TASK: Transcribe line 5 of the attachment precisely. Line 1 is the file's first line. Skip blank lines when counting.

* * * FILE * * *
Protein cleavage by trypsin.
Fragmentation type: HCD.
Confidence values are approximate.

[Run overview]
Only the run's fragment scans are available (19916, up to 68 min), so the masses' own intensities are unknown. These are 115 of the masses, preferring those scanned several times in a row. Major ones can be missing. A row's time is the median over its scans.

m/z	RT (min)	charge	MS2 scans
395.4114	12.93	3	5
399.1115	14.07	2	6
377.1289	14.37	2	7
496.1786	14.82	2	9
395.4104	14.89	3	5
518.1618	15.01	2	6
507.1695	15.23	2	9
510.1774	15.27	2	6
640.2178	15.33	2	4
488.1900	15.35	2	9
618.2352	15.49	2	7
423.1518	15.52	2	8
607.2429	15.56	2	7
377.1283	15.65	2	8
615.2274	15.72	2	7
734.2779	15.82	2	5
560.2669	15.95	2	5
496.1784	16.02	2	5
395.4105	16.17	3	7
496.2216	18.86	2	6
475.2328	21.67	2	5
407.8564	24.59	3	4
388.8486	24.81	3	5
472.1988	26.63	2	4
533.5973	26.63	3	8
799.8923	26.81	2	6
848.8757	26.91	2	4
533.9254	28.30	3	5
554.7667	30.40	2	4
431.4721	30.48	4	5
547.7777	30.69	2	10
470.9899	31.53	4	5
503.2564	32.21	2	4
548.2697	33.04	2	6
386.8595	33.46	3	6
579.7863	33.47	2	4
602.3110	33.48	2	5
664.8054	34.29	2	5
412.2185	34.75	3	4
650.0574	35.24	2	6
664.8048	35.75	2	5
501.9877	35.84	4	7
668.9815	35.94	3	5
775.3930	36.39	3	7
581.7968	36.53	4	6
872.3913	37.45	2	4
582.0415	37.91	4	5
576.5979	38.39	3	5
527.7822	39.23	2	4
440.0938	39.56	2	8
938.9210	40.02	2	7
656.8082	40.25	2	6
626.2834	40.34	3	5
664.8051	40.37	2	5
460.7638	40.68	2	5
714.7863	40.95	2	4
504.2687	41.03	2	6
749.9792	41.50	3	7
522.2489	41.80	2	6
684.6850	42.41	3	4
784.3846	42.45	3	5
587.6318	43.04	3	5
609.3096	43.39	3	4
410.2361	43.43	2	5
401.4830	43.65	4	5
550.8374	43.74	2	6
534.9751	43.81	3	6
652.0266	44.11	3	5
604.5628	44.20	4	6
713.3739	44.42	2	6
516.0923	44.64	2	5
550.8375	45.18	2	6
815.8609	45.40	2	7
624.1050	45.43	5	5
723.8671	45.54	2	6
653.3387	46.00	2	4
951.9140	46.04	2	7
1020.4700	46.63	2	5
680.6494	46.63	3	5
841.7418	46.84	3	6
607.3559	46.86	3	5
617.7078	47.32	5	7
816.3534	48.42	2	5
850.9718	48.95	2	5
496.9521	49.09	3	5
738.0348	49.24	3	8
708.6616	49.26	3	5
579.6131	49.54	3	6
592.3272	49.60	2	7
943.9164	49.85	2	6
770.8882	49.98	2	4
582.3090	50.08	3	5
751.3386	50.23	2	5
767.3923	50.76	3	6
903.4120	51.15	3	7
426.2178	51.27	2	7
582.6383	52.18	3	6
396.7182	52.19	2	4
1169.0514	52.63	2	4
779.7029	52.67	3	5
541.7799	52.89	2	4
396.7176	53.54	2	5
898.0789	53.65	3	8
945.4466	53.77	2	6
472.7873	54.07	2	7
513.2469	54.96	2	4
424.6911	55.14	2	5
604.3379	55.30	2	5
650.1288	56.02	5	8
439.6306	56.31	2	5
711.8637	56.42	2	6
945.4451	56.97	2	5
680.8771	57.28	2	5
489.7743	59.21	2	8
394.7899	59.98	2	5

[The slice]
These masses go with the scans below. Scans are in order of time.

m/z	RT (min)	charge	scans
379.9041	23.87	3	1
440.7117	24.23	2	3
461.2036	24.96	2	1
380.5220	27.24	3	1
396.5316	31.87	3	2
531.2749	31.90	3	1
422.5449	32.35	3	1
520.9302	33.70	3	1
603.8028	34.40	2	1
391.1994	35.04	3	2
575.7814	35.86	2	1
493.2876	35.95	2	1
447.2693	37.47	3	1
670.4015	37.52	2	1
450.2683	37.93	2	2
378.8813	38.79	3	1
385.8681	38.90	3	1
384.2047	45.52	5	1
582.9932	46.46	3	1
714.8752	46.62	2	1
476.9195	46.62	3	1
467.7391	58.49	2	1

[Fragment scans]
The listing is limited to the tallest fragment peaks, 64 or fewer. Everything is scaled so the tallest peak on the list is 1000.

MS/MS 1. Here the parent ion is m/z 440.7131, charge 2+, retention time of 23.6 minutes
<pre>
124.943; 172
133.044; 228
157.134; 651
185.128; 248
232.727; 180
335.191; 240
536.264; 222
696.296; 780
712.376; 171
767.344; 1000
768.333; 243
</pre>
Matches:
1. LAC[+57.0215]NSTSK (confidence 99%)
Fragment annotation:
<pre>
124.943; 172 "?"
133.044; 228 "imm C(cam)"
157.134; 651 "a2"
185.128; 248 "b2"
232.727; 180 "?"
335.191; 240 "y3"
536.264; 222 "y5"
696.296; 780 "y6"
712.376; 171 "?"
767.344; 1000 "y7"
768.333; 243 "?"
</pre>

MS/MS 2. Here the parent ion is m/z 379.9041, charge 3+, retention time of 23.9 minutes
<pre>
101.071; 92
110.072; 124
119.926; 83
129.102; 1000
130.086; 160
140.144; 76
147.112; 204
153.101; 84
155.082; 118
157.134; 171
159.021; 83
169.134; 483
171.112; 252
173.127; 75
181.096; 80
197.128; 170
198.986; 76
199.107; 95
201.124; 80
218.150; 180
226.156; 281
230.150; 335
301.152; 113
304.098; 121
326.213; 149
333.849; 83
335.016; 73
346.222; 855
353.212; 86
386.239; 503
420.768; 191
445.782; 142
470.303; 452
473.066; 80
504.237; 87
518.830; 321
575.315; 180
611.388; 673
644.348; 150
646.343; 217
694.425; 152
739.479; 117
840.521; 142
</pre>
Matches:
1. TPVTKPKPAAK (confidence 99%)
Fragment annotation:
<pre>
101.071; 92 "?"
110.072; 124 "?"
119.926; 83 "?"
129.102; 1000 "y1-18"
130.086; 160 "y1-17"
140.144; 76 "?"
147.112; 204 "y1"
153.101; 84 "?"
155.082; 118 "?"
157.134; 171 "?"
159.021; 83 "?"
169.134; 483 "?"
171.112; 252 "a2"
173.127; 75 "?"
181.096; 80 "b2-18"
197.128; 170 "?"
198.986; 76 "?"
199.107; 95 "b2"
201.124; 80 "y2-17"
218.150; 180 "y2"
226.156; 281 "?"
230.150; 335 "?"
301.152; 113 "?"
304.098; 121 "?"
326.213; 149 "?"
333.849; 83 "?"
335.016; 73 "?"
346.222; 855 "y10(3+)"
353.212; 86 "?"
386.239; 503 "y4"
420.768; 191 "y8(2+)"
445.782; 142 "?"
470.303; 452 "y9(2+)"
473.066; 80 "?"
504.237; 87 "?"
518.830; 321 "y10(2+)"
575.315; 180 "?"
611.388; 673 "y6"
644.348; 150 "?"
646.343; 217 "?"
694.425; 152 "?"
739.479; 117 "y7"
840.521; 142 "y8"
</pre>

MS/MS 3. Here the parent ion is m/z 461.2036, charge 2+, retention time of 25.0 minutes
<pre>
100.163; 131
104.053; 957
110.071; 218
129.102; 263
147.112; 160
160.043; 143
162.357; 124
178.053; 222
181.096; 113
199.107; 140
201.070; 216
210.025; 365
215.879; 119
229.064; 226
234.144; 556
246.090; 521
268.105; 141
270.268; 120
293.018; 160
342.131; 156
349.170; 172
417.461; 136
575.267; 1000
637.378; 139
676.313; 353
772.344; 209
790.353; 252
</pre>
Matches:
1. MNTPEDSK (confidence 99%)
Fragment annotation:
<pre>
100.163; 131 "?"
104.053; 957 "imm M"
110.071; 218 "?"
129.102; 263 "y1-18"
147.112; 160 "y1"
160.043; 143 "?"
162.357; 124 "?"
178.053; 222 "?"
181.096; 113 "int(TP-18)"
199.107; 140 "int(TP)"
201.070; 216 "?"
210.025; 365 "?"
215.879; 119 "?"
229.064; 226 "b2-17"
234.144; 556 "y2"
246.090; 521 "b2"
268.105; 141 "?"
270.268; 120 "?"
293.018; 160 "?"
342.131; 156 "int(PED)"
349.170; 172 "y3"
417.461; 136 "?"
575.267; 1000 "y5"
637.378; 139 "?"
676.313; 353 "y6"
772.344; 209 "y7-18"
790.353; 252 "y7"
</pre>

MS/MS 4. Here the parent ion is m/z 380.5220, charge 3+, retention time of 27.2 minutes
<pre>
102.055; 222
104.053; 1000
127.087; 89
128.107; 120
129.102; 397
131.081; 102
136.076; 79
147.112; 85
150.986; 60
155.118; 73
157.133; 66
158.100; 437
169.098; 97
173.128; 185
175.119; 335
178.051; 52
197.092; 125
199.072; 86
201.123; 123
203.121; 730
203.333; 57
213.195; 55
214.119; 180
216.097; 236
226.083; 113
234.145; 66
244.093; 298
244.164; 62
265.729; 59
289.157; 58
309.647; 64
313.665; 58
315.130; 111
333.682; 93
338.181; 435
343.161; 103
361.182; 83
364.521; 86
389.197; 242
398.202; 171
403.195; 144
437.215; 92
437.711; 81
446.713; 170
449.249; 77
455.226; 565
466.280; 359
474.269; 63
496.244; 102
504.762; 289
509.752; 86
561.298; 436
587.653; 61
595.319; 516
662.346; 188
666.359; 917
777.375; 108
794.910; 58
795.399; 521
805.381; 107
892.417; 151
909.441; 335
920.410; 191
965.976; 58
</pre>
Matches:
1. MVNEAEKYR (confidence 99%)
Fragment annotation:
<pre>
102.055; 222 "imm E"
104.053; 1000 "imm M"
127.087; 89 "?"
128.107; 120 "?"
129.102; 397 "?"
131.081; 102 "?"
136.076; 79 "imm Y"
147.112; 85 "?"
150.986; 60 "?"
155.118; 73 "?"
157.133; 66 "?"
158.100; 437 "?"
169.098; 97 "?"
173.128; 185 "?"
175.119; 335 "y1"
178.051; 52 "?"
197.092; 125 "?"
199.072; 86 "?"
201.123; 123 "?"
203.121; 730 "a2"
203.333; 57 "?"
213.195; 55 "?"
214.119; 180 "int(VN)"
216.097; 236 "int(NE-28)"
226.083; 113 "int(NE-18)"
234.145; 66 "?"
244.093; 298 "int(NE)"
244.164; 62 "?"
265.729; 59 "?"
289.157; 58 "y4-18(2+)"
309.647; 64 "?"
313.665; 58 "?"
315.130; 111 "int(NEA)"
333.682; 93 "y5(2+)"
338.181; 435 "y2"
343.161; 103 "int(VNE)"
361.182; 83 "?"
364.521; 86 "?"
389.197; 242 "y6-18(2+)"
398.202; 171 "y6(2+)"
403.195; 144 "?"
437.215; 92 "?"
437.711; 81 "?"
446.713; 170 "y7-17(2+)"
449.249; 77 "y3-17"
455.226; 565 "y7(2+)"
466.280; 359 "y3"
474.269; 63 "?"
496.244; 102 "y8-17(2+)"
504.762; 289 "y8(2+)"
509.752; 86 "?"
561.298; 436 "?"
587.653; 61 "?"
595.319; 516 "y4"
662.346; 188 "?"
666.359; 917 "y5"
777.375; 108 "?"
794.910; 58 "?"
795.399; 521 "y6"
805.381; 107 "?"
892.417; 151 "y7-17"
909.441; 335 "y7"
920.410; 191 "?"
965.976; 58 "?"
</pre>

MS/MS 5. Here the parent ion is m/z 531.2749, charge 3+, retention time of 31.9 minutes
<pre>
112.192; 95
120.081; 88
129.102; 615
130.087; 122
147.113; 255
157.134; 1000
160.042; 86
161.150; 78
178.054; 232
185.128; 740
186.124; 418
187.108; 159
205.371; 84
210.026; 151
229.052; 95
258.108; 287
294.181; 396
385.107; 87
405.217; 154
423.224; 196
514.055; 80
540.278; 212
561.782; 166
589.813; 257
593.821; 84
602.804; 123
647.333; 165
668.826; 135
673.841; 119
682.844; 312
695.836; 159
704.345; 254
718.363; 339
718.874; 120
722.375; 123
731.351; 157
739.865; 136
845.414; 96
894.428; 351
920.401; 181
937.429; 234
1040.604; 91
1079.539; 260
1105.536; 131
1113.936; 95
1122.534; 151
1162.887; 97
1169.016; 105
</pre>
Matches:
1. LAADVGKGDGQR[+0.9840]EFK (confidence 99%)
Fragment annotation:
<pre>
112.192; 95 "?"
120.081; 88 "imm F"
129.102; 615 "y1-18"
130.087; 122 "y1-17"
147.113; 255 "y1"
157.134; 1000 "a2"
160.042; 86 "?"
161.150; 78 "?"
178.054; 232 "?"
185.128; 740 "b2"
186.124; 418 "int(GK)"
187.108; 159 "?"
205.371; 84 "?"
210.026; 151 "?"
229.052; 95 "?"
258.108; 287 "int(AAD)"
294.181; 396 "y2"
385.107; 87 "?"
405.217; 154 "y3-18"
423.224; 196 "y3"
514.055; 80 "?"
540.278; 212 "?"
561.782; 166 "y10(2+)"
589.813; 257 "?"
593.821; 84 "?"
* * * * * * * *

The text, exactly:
Only the run's fragment scans are available (19916, up to 68 min), so the masses' own intensities are unknown. These are 115 of the masses, preferring those scanned several times in a row. Major ones can be missing. A row's time is the median over its scans.